Hussein Jaffal, M.D.

WVU Medicine Children’s implements new surgery to address laryngeal cleft

MORGANTOWN, W.Va. – WVU Medicine Children’s pediatric otolaryngologist Hussein Jaffal, M.D., has implemented a new minimally invasive surgical technique to address laryngeal clefts in infants. 

Infants with feeding and swallowing difficulties may have a laryngeal cleft, or a gap between the vocal cords and esophagus, which can cause them to aspirate, or have feeds enter their lungs. Aspiration can lead to pneumonia, chronic bronchitis, and bronchiectasis, which is damage of the smaller airways and lungs. Untreated laryngeal clefts can also cause failure to thrive because the infant is not efficient at feeding and has increased difficulty breathing. 

“These patients can have life-threatening events because infants don’t tolerate aspiration well and can go into respiratory distress or even arrest,” Dr. Jaffal said. “Traditionally, patients with a laryngeal cleft were treated by thickening the liquids for feeds. In some cases, we would inject the area with a filler to augment it and make it a bit higher to help prevent aspiration.”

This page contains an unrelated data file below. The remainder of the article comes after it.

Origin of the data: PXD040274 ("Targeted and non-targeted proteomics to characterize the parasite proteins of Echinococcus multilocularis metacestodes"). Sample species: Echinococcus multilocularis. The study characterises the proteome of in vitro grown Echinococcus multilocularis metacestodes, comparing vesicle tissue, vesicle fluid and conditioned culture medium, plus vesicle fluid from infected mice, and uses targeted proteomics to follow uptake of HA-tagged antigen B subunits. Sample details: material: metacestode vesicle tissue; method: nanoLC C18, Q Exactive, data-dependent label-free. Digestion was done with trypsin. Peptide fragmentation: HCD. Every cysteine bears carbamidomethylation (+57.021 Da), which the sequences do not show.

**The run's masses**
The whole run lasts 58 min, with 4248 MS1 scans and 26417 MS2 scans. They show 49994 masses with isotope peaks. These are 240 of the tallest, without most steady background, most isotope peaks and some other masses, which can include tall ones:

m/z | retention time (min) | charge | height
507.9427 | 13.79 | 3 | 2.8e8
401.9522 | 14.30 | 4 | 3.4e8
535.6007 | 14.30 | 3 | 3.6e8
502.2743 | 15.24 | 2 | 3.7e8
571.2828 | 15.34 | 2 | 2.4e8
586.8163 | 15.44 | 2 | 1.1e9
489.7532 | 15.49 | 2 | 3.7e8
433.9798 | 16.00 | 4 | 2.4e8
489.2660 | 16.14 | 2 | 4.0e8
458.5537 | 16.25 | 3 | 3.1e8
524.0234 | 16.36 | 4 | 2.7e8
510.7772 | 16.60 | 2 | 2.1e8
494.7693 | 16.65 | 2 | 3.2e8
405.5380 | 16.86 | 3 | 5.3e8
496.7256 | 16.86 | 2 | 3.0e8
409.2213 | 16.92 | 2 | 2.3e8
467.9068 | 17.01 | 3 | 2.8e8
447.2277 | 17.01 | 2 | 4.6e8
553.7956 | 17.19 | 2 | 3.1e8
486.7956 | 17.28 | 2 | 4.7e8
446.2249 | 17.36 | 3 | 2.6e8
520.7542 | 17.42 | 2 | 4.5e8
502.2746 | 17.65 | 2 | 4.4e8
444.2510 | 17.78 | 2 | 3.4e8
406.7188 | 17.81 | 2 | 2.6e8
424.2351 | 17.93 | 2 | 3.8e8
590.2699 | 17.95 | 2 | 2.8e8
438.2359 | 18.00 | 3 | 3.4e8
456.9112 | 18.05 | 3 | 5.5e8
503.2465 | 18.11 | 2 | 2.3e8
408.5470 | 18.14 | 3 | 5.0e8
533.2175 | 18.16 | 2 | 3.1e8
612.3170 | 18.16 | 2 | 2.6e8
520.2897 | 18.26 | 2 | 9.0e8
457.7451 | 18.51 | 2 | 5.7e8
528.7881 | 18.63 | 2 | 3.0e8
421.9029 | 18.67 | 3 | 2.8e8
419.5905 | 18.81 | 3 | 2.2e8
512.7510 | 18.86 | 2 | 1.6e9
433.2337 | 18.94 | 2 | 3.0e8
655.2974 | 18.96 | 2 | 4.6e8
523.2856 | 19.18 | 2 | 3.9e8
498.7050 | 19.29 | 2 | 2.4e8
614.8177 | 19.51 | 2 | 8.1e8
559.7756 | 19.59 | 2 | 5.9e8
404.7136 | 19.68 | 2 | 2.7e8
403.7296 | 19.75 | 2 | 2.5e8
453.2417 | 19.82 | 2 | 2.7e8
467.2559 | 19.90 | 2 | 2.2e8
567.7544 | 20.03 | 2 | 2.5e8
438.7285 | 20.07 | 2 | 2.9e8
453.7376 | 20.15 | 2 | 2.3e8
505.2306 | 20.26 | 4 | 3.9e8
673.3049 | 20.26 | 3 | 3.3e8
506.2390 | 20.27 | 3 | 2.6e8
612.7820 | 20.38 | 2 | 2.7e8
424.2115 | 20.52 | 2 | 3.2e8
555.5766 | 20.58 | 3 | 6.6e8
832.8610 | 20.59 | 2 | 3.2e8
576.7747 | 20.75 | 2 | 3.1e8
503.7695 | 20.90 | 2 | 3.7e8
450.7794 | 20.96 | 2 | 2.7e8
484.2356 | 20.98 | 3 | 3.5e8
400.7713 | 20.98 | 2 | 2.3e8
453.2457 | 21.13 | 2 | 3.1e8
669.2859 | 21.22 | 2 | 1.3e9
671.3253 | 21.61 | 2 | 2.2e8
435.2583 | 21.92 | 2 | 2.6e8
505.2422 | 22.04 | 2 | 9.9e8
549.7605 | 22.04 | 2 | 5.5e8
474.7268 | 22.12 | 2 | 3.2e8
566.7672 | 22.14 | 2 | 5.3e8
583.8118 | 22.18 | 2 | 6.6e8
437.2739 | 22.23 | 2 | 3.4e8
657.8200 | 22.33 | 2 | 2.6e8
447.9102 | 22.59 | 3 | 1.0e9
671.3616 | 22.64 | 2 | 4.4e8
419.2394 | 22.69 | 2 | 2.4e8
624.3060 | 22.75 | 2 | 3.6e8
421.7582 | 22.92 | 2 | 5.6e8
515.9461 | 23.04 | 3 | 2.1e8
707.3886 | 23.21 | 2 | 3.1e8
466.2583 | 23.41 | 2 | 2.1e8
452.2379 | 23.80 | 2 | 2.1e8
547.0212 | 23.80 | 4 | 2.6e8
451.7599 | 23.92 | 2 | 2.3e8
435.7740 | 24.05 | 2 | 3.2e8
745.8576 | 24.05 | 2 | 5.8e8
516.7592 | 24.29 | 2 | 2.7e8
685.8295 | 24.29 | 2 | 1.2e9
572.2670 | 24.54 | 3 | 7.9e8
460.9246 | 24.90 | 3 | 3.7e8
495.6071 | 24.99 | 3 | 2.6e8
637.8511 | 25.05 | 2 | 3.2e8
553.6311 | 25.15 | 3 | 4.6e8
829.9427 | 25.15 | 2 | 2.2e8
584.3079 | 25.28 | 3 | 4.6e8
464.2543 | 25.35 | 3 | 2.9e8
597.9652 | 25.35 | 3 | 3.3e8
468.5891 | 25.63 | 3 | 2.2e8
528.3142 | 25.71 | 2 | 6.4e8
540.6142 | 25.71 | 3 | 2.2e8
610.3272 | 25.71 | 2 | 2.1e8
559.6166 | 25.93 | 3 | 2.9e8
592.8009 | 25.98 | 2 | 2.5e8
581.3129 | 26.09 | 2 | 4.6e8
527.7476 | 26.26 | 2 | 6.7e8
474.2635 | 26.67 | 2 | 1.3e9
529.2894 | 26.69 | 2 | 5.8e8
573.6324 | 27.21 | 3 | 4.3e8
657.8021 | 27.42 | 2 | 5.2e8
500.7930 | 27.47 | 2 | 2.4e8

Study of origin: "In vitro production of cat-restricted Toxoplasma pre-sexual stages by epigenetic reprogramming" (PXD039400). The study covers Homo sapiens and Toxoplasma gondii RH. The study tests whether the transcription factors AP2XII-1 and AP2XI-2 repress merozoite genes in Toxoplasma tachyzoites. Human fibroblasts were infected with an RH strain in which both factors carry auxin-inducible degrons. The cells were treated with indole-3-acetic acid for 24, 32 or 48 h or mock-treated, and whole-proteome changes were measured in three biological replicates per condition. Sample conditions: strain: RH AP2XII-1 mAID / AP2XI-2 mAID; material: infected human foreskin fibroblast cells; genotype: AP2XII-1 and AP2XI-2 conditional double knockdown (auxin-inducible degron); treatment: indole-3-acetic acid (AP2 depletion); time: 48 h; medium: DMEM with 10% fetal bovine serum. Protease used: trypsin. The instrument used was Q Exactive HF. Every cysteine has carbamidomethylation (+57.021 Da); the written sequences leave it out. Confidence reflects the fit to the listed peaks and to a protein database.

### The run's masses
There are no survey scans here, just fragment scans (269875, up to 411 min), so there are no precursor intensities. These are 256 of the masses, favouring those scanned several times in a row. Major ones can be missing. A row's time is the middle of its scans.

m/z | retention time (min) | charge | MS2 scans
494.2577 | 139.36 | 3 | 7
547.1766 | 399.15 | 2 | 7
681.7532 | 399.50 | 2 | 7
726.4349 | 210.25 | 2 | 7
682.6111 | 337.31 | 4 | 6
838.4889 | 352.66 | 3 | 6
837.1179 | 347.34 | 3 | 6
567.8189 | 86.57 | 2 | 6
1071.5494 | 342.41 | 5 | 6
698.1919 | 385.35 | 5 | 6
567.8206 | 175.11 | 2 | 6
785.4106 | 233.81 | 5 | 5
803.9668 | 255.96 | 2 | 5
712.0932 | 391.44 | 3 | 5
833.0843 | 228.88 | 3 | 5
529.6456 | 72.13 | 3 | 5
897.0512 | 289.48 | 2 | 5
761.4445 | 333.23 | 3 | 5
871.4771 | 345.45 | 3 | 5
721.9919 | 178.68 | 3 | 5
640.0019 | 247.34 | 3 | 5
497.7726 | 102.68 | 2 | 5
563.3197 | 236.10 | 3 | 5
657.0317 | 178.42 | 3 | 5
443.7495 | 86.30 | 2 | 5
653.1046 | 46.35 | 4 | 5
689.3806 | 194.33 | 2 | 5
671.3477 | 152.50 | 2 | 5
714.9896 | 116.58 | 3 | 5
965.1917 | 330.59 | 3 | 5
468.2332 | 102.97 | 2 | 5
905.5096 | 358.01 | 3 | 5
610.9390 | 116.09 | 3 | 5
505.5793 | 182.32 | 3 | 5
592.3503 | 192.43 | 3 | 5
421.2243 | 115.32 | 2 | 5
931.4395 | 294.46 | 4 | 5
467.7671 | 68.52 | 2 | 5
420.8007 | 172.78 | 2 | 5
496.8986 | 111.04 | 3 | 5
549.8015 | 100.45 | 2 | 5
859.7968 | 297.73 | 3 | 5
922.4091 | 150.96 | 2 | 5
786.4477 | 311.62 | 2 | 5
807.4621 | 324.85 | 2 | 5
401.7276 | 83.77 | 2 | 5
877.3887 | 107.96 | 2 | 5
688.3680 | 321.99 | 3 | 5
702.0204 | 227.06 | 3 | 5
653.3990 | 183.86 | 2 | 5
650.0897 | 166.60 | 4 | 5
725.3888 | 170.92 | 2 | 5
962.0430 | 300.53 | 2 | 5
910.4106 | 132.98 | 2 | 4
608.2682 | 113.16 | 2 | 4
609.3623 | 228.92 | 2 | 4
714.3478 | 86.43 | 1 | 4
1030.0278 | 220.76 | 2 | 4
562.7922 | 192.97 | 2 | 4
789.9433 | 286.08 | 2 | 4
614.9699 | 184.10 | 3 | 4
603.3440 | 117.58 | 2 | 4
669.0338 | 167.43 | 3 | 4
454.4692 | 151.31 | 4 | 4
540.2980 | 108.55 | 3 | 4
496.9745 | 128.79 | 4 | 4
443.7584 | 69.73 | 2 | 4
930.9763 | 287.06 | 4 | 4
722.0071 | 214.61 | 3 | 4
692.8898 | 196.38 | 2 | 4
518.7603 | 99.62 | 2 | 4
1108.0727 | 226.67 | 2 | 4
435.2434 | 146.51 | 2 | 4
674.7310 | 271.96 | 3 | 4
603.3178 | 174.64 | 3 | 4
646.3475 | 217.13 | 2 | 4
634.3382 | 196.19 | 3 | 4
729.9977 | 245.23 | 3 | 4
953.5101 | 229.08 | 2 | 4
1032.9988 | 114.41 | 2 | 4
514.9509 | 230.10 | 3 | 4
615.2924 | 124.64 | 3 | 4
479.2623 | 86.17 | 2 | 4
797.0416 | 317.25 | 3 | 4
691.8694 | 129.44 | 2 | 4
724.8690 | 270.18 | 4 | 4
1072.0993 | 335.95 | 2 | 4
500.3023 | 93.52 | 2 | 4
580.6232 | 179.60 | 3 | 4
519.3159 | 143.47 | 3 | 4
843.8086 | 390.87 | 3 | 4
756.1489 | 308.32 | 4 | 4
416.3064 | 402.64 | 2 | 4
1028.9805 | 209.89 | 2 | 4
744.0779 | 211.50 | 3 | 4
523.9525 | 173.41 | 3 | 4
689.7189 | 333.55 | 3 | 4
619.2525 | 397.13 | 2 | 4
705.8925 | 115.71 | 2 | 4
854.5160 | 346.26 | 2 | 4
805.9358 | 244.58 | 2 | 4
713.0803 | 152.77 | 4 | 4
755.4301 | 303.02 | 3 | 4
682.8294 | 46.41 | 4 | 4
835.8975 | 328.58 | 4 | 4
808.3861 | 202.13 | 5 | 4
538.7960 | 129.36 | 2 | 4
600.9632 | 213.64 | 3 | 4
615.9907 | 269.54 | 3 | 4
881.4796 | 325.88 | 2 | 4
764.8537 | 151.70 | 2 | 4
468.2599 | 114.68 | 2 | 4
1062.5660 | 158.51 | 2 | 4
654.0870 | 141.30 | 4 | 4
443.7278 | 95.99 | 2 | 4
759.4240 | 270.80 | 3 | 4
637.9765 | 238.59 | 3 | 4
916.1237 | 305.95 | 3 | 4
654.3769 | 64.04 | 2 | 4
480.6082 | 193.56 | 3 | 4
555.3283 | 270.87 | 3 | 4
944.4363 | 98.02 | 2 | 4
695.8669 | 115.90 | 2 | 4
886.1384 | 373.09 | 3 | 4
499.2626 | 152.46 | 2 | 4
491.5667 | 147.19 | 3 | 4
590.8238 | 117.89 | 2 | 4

In endoscopic repair of laryngeal cleft, the surgeon uses small instruments to augment the cleft with sutures. This technique provides a longer lasting and a more robust repair of the laryngeal cleft than injections and reduces the need for repeat procedures that may be needed when injections wear off.

“When we do this, we are operating in a very small area,” Jaffal said. “In infants, the size of the voice box is around one centimeter, so we use microscopes and specialized instruments to create an incision that is two-to-three millimeters long and use three or four sutures to close the cleft. The procedure is completed though the mouth, with no cuts from outside.”

Laryngeal clefts cannot be diagnosed by x-ray or swallow studies and require examination by a pediatric otolaryngologist while under anesthesia.

“I want to increase awareness of this condition so that more parents can begin a conversation with their pediatrician about their concerns about difficulty with feeding and more children can receive the treatment they need,” Jaffal said.

For more information about WVU Medicine Children’s, visit WVUKids.com or call 304-598-1111.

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